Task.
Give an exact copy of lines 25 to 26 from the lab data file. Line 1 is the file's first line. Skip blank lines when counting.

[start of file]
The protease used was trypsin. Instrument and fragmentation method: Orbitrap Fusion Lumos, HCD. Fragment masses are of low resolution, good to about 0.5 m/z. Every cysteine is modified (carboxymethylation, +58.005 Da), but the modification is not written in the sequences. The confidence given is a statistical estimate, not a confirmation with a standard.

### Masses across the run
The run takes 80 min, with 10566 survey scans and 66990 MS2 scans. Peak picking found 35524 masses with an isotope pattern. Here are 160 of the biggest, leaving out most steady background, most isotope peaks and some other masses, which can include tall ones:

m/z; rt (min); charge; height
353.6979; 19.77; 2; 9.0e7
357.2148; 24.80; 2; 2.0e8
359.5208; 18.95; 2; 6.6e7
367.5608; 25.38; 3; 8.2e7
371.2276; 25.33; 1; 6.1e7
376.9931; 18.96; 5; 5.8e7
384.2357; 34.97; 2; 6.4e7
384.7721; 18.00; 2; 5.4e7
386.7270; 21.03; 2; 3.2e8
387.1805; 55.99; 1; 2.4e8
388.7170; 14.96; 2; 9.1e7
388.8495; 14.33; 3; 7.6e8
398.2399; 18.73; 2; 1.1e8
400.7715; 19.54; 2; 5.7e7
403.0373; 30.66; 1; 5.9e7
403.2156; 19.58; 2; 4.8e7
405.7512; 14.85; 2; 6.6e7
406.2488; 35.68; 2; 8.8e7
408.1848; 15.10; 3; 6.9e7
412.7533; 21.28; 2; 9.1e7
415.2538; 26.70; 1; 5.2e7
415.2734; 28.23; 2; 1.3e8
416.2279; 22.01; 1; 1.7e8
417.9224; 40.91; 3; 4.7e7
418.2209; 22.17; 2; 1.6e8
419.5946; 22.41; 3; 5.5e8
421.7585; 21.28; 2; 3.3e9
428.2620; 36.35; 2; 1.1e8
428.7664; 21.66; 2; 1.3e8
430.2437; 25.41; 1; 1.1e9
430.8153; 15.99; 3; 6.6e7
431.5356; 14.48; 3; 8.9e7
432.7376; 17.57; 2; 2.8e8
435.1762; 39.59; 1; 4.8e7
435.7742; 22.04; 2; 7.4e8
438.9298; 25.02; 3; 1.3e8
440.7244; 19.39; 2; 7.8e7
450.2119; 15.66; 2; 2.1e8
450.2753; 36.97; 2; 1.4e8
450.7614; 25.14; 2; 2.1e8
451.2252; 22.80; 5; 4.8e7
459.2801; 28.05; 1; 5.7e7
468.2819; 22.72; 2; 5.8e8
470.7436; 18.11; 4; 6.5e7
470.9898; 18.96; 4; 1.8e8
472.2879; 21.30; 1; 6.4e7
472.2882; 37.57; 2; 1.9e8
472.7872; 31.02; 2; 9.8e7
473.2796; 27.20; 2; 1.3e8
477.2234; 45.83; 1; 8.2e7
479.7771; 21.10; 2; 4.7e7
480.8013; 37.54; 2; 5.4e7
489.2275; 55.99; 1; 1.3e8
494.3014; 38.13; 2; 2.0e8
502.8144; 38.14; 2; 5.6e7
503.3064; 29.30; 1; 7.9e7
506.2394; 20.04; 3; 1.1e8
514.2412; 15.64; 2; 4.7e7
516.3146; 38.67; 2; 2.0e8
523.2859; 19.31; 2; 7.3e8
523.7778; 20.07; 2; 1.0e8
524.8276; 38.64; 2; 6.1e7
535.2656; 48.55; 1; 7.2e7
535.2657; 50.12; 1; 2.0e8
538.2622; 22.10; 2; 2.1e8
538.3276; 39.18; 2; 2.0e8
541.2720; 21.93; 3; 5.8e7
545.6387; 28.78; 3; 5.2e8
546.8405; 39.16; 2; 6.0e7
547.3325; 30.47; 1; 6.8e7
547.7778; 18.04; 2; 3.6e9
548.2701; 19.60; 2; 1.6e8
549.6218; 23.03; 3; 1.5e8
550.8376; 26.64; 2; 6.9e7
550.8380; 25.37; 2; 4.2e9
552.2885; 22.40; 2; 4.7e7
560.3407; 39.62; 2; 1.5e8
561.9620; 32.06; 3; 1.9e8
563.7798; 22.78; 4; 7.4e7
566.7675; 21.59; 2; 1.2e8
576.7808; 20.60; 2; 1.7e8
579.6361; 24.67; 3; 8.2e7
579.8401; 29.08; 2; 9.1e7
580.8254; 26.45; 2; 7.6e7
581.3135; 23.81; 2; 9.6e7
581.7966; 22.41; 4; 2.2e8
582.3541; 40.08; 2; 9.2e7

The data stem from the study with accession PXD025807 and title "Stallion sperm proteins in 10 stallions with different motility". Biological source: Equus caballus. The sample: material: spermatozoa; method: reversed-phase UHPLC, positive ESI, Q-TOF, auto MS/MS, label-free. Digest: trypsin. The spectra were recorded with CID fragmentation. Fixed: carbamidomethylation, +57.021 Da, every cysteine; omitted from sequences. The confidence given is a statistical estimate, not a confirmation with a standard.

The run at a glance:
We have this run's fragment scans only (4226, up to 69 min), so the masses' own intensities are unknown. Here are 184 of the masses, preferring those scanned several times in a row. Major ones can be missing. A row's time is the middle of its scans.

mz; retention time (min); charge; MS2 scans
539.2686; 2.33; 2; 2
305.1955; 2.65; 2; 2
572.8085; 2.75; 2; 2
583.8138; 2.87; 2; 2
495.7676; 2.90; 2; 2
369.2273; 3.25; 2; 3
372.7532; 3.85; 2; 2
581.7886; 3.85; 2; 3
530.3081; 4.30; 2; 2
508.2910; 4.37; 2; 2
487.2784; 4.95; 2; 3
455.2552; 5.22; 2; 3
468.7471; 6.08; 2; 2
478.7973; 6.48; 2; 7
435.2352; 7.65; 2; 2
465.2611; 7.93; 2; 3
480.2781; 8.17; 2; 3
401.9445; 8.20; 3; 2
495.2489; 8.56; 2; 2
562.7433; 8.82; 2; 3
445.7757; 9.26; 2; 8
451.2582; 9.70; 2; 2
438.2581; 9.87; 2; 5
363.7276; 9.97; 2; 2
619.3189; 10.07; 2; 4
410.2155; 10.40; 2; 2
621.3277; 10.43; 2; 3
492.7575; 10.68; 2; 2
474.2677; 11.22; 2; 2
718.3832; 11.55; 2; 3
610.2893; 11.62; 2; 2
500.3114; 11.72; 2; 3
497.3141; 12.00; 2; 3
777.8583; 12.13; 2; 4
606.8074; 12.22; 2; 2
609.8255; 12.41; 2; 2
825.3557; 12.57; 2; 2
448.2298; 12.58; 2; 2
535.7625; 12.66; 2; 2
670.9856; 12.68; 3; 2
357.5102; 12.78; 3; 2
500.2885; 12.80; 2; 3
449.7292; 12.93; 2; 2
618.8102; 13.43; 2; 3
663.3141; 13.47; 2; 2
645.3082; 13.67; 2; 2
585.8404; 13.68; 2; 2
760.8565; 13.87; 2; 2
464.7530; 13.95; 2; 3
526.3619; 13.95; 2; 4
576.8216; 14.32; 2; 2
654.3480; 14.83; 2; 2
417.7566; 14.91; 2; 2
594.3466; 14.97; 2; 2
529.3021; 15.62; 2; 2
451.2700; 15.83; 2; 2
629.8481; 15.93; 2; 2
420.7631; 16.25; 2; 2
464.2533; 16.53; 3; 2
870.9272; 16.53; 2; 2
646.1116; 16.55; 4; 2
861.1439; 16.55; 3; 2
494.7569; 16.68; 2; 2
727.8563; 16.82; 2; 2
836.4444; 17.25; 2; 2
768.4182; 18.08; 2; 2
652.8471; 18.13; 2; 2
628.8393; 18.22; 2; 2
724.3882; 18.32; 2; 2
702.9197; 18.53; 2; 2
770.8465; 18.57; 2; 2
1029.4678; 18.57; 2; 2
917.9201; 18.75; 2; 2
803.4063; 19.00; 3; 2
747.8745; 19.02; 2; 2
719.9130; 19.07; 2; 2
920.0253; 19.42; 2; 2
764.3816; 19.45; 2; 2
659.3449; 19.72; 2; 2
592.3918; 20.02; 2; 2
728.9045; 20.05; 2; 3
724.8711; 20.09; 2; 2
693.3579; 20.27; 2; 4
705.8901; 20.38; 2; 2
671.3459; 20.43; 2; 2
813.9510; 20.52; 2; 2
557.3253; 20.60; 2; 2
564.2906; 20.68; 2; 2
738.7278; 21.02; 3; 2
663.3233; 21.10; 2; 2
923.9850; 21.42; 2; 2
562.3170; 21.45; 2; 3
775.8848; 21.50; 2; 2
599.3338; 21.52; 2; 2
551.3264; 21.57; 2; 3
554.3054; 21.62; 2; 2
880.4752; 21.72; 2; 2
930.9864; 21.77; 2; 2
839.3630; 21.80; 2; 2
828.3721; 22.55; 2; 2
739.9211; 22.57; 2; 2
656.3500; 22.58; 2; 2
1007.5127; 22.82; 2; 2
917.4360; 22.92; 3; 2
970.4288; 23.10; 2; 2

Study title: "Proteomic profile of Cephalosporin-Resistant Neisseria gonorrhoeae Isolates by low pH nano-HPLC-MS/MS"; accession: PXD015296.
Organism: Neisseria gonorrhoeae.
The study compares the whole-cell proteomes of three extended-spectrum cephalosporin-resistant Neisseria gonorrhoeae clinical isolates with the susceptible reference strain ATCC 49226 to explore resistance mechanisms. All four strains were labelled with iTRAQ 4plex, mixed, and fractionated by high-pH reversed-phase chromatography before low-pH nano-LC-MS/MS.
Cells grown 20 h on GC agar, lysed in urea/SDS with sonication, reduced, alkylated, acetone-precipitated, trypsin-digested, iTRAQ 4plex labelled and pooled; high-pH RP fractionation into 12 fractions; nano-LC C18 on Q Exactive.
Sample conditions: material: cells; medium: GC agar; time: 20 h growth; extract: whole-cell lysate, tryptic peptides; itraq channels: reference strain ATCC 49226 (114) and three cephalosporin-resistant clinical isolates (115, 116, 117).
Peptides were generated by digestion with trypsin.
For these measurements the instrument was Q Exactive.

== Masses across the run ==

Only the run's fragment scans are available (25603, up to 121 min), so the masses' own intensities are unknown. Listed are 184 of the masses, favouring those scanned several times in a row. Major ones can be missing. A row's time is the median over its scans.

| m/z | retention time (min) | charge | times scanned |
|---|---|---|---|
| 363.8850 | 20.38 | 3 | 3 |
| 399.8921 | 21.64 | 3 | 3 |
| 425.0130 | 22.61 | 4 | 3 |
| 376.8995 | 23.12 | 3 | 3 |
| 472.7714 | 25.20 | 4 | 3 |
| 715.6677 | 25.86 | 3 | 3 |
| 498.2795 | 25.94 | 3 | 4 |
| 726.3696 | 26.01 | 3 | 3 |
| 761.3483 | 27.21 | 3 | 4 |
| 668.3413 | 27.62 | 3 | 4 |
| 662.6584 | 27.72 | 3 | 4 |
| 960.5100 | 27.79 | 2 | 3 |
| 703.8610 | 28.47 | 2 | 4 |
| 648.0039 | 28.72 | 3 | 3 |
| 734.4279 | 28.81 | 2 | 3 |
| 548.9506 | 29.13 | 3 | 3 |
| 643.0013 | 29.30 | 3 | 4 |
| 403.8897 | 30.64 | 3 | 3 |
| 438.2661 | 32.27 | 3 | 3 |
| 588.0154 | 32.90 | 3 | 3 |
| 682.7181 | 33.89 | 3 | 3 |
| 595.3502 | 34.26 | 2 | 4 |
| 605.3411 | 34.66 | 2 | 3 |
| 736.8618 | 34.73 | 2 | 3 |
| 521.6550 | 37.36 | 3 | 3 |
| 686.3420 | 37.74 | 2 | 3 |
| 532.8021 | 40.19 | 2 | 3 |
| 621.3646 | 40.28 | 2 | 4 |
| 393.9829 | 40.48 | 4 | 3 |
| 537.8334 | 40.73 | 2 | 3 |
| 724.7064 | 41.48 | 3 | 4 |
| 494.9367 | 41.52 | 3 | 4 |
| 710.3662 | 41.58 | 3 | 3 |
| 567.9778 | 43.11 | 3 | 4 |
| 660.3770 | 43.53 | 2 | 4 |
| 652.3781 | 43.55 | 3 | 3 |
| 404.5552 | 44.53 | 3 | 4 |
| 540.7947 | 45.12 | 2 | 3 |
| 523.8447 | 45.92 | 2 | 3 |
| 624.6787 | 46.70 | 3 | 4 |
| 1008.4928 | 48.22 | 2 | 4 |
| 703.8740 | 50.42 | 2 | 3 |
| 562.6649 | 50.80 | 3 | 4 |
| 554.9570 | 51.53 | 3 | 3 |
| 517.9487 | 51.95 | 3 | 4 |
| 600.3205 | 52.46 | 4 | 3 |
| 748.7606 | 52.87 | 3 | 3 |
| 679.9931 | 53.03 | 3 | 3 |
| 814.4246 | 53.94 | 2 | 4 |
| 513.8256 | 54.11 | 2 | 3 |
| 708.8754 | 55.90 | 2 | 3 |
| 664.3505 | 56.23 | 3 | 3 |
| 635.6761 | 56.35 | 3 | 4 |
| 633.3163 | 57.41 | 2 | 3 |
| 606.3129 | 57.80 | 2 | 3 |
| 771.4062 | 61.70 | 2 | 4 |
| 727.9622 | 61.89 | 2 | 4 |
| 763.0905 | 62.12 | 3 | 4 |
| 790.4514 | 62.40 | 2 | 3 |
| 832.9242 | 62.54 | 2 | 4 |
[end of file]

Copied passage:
415.2538; 26.70; 1; 5.2e7
415.2734; 28.23; 2; 1.3e8